Apichart Weerawong  /  AP
A Thai boy sifts through a dumping site at a slum area in Bangkok on Monday.
updated 8/22/2005 8:20:50 AM ET 2005-08-22T12:20:50

Nearly half of Asia’s 1.27 billion children live in poverty — deprived of food, safe drinking water, health or shelter, a development agency said in a report released Monday.

While 600 million children under the age of 18 lack access to one of these basic human needs, more than 350 million are deprived of two or more of these needs, said Growing up in Asia, a report from the child humanitarian organization Plan.

Plan said half of Asia’s families are not benefiting from economic growth and globalization. It blamed the pressure of rapid population growth on scarce resources; lack of access to education, healthcare, clean water and sanitation; caste discrimination; and weak governance and corruption.

“Asia has more than twice as many severely deprived children as sub-Saharan Africa. This scale of child poverty will have a serious impact on Asia’s future prospects, unless it is addressed now,” Michael Diamond, Plan’s Asia regional director, said in a news release.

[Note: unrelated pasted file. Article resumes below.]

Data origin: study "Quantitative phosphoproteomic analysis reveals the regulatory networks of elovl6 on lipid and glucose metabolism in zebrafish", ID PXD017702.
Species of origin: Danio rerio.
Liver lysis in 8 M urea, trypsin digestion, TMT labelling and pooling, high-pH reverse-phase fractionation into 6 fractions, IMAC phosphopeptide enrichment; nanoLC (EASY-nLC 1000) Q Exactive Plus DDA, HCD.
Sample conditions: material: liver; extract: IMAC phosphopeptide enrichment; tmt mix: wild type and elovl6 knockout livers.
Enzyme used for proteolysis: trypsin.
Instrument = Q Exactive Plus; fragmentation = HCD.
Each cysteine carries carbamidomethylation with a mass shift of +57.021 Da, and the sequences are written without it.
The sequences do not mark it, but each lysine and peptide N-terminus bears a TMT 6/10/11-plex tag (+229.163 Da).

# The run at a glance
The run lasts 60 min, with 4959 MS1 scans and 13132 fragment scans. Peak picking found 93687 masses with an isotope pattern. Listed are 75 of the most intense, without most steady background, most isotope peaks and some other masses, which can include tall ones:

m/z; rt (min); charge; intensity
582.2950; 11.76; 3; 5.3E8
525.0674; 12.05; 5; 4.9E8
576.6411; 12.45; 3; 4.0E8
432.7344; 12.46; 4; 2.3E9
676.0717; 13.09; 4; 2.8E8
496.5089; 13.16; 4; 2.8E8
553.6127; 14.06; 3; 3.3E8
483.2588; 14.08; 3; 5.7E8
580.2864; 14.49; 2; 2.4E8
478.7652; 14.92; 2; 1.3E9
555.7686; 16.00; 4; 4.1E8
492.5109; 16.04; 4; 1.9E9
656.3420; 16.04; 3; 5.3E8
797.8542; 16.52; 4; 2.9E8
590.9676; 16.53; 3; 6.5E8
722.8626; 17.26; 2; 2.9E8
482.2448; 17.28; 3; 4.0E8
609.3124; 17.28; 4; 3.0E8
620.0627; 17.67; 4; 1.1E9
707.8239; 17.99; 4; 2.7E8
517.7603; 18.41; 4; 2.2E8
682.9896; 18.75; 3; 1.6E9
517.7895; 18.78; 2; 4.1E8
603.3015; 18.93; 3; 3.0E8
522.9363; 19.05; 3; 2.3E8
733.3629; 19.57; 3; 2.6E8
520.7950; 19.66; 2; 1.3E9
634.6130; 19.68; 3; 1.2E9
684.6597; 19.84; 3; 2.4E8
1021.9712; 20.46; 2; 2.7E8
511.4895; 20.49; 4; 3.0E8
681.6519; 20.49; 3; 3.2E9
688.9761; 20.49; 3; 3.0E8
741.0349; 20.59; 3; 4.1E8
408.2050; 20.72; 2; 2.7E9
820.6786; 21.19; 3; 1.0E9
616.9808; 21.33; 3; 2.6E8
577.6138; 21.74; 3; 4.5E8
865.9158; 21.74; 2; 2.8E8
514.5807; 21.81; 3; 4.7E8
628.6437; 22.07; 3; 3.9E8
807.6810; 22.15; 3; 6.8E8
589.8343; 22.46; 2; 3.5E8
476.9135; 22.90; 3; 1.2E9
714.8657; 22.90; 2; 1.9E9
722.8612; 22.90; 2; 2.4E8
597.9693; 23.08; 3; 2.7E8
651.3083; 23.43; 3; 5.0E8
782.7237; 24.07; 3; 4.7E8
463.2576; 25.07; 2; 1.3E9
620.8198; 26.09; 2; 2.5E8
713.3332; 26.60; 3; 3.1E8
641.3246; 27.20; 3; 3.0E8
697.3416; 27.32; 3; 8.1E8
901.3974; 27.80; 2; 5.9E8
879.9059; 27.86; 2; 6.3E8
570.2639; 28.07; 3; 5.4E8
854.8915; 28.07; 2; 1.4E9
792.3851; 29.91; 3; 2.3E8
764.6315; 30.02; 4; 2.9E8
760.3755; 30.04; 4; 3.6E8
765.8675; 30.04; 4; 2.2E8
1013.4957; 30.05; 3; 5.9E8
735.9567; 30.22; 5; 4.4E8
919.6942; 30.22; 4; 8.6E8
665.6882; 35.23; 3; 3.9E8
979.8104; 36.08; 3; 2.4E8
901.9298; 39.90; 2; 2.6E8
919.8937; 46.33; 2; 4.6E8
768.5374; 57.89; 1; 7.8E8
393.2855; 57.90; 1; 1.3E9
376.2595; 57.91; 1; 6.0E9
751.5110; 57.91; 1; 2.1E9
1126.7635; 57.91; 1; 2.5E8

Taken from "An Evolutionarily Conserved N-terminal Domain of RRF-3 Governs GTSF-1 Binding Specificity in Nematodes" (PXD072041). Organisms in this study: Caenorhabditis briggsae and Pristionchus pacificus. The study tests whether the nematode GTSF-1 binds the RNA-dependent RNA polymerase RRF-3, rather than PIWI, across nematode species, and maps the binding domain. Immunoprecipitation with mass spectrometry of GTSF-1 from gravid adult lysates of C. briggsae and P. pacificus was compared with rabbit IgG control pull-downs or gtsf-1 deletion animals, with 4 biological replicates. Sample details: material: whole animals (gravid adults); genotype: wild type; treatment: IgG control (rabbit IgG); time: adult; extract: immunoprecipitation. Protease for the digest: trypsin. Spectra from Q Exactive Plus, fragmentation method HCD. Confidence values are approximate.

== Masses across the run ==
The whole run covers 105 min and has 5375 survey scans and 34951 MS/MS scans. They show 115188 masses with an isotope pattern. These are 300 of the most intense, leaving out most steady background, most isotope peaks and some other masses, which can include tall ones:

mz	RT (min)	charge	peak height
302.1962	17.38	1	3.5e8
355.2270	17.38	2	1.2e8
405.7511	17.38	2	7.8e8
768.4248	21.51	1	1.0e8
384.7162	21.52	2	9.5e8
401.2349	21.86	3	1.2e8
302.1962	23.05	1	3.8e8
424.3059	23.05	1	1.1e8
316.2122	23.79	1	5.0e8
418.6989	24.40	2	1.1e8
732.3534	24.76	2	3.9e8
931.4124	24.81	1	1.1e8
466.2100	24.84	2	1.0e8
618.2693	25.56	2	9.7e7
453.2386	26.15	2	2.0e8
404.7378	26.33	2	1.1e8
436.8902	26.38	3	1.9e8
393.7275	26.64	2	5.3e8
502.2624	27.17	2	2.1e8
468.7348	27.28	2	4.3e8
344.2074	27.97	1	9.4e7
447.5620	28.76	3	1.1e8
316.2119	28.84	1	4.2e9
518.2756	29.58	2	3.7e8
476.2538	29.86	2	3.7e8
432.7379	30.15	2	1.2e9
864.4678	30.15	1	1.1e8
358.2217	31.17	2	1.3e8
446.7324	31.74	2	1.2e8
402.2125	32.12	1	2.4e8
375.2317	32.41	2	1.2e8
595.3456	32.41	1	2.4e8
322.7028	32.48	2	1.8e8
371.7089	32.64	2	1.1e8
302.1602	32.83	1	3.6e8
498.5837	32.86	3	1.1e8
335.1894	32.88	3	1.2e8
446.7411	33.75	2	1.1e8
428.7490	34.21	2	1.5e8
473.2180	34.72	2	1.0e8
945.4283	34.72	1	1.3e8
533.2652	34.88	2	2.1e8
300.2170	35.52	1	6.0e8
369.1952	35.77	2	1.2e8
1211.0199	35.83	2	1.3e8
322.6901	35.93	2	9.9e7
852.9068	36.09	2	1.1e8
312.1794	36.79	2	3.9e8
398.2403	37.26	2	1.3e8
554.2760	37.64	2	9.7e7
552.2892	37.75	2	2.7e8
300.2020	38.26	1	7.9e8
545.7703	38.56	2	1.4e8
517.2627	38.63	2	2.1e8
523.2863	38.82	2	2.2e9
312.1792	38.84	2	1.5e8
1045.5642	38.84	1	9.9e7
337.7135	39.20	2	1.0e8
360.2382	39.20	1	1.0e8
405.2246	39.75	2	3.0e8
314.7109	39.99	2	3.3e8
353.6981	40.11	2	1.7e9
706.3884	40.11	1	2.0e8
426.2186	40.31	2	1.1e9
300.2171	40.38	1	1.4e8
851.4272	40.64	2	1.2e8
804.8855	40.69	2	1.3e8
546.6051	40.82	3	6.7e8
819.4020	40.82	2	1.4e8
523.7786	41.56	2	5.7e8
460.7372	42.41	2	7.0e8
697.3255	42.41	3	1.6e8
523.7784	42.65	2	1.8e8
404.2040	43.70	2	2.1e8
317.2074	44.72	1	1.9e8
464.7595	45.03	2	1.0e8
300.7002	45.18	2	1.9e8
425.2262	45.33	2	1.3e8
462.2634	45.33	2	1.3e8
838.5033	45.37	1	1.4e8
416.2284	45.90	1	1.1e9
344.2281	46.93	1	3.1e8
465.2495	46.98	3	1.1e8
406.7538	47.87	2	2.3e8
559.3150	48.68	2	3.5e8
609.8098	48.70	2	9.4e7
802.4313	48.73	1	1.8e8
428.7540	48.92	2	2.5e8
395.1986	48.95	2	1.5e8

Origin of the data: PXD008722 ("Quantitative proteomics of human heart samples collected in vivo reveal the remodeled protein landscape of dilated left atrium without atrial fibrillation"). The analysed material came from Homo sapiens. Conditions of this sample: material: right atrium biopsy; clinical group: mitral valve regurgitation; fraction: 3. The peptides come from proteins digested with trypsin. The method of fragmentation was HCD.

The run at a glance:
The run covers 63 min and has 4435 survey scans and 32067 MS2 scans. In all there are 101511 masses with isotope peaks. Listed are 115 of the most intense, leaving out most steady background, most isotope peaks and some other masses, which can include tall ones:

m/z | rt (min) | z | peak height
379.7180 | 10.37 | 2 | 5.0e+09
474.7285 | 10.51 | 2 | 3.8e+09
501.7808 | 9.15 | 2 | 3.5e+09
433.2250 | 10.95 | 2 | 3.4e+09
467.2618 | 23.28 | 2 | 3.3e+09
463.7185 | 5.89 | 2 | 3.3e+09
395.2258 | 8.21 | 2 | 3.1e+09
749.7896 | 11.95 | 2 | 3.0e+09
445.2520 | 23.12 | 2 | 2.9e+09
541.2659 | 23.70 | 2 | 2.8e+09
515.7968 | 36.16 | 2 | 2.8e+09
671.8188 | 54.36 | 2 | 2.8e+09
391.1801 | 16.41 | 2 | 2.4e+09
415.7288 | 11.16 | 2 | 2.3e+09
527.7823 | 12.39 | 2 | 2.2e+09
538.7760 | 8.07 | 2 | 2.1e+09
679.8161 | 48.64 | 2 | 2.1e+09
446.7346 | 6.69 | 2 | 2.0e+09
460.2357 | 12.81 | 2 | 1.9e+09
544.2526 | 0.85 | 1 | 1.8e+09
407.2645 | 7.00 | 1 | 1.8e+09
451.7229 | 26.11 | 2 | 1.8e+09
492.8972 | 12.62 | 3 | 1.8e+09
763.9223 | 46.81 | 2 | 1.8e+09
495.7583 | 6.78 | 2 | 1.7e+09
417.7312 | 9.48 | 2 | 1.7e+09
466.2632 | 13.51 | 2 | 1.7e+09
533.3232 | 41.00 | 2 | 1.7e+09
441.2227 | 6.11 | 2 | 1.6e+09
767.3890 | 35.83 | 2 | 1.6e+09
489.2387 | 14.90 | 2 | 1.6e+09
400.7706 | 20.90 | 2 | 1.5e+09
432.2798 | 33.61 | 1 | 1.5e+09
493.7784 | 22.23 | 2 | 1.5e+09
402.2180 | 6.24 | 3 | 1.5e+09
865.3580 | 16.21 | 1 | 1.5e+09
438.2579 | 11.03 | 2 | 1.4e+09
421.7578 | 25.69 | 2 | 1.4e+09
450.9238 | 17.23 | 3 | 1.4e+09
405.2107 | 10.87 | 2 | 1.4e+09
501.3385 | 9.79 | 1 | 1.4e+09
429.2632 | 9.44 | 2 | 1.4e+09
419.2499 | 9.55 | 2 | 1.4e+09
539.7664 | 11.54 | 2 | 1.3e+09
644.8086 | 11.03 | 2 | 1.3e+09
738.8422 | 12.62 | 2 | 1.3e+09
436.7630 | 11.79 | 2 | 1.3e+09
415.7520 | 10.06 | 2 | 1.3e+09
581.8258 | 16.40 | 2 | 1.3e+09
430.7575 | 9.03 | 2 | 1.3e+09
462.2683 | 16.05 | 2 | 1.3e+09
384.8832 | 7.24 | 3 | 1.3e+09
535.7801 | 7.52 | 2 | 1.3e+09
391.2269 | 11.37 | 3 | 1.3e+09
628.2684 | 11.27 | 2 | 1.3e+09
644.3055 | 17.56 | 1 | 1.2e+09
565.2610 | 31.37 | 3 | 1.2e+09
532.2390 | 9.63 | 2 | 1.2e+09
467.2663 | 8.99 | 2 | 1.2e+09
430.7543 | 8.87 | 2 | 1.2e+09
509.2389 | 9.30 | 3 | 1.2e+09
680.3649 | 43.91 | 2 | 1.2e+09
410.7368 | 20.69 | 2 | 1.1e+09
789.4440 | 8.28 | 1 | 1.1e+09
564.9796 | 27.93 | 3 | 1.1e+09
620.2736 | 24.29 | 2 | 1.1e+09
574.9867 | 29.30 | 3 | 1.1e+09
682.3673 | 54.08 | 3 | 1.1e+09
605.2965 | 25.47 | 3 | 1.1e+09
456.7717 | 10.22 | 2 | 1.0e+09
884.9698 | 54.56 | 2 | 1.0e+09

The report said that to combat poverty, the international community needs to reduce subsidies given to U.S., European and Japanese farmers and forgive billions of dollars in debt. It also said richer countries could help by paying more for the goods they buy from developing countries.

Plan has pledged to invest $1 billion on poverty reduction across 12 Asian countries over the next decade.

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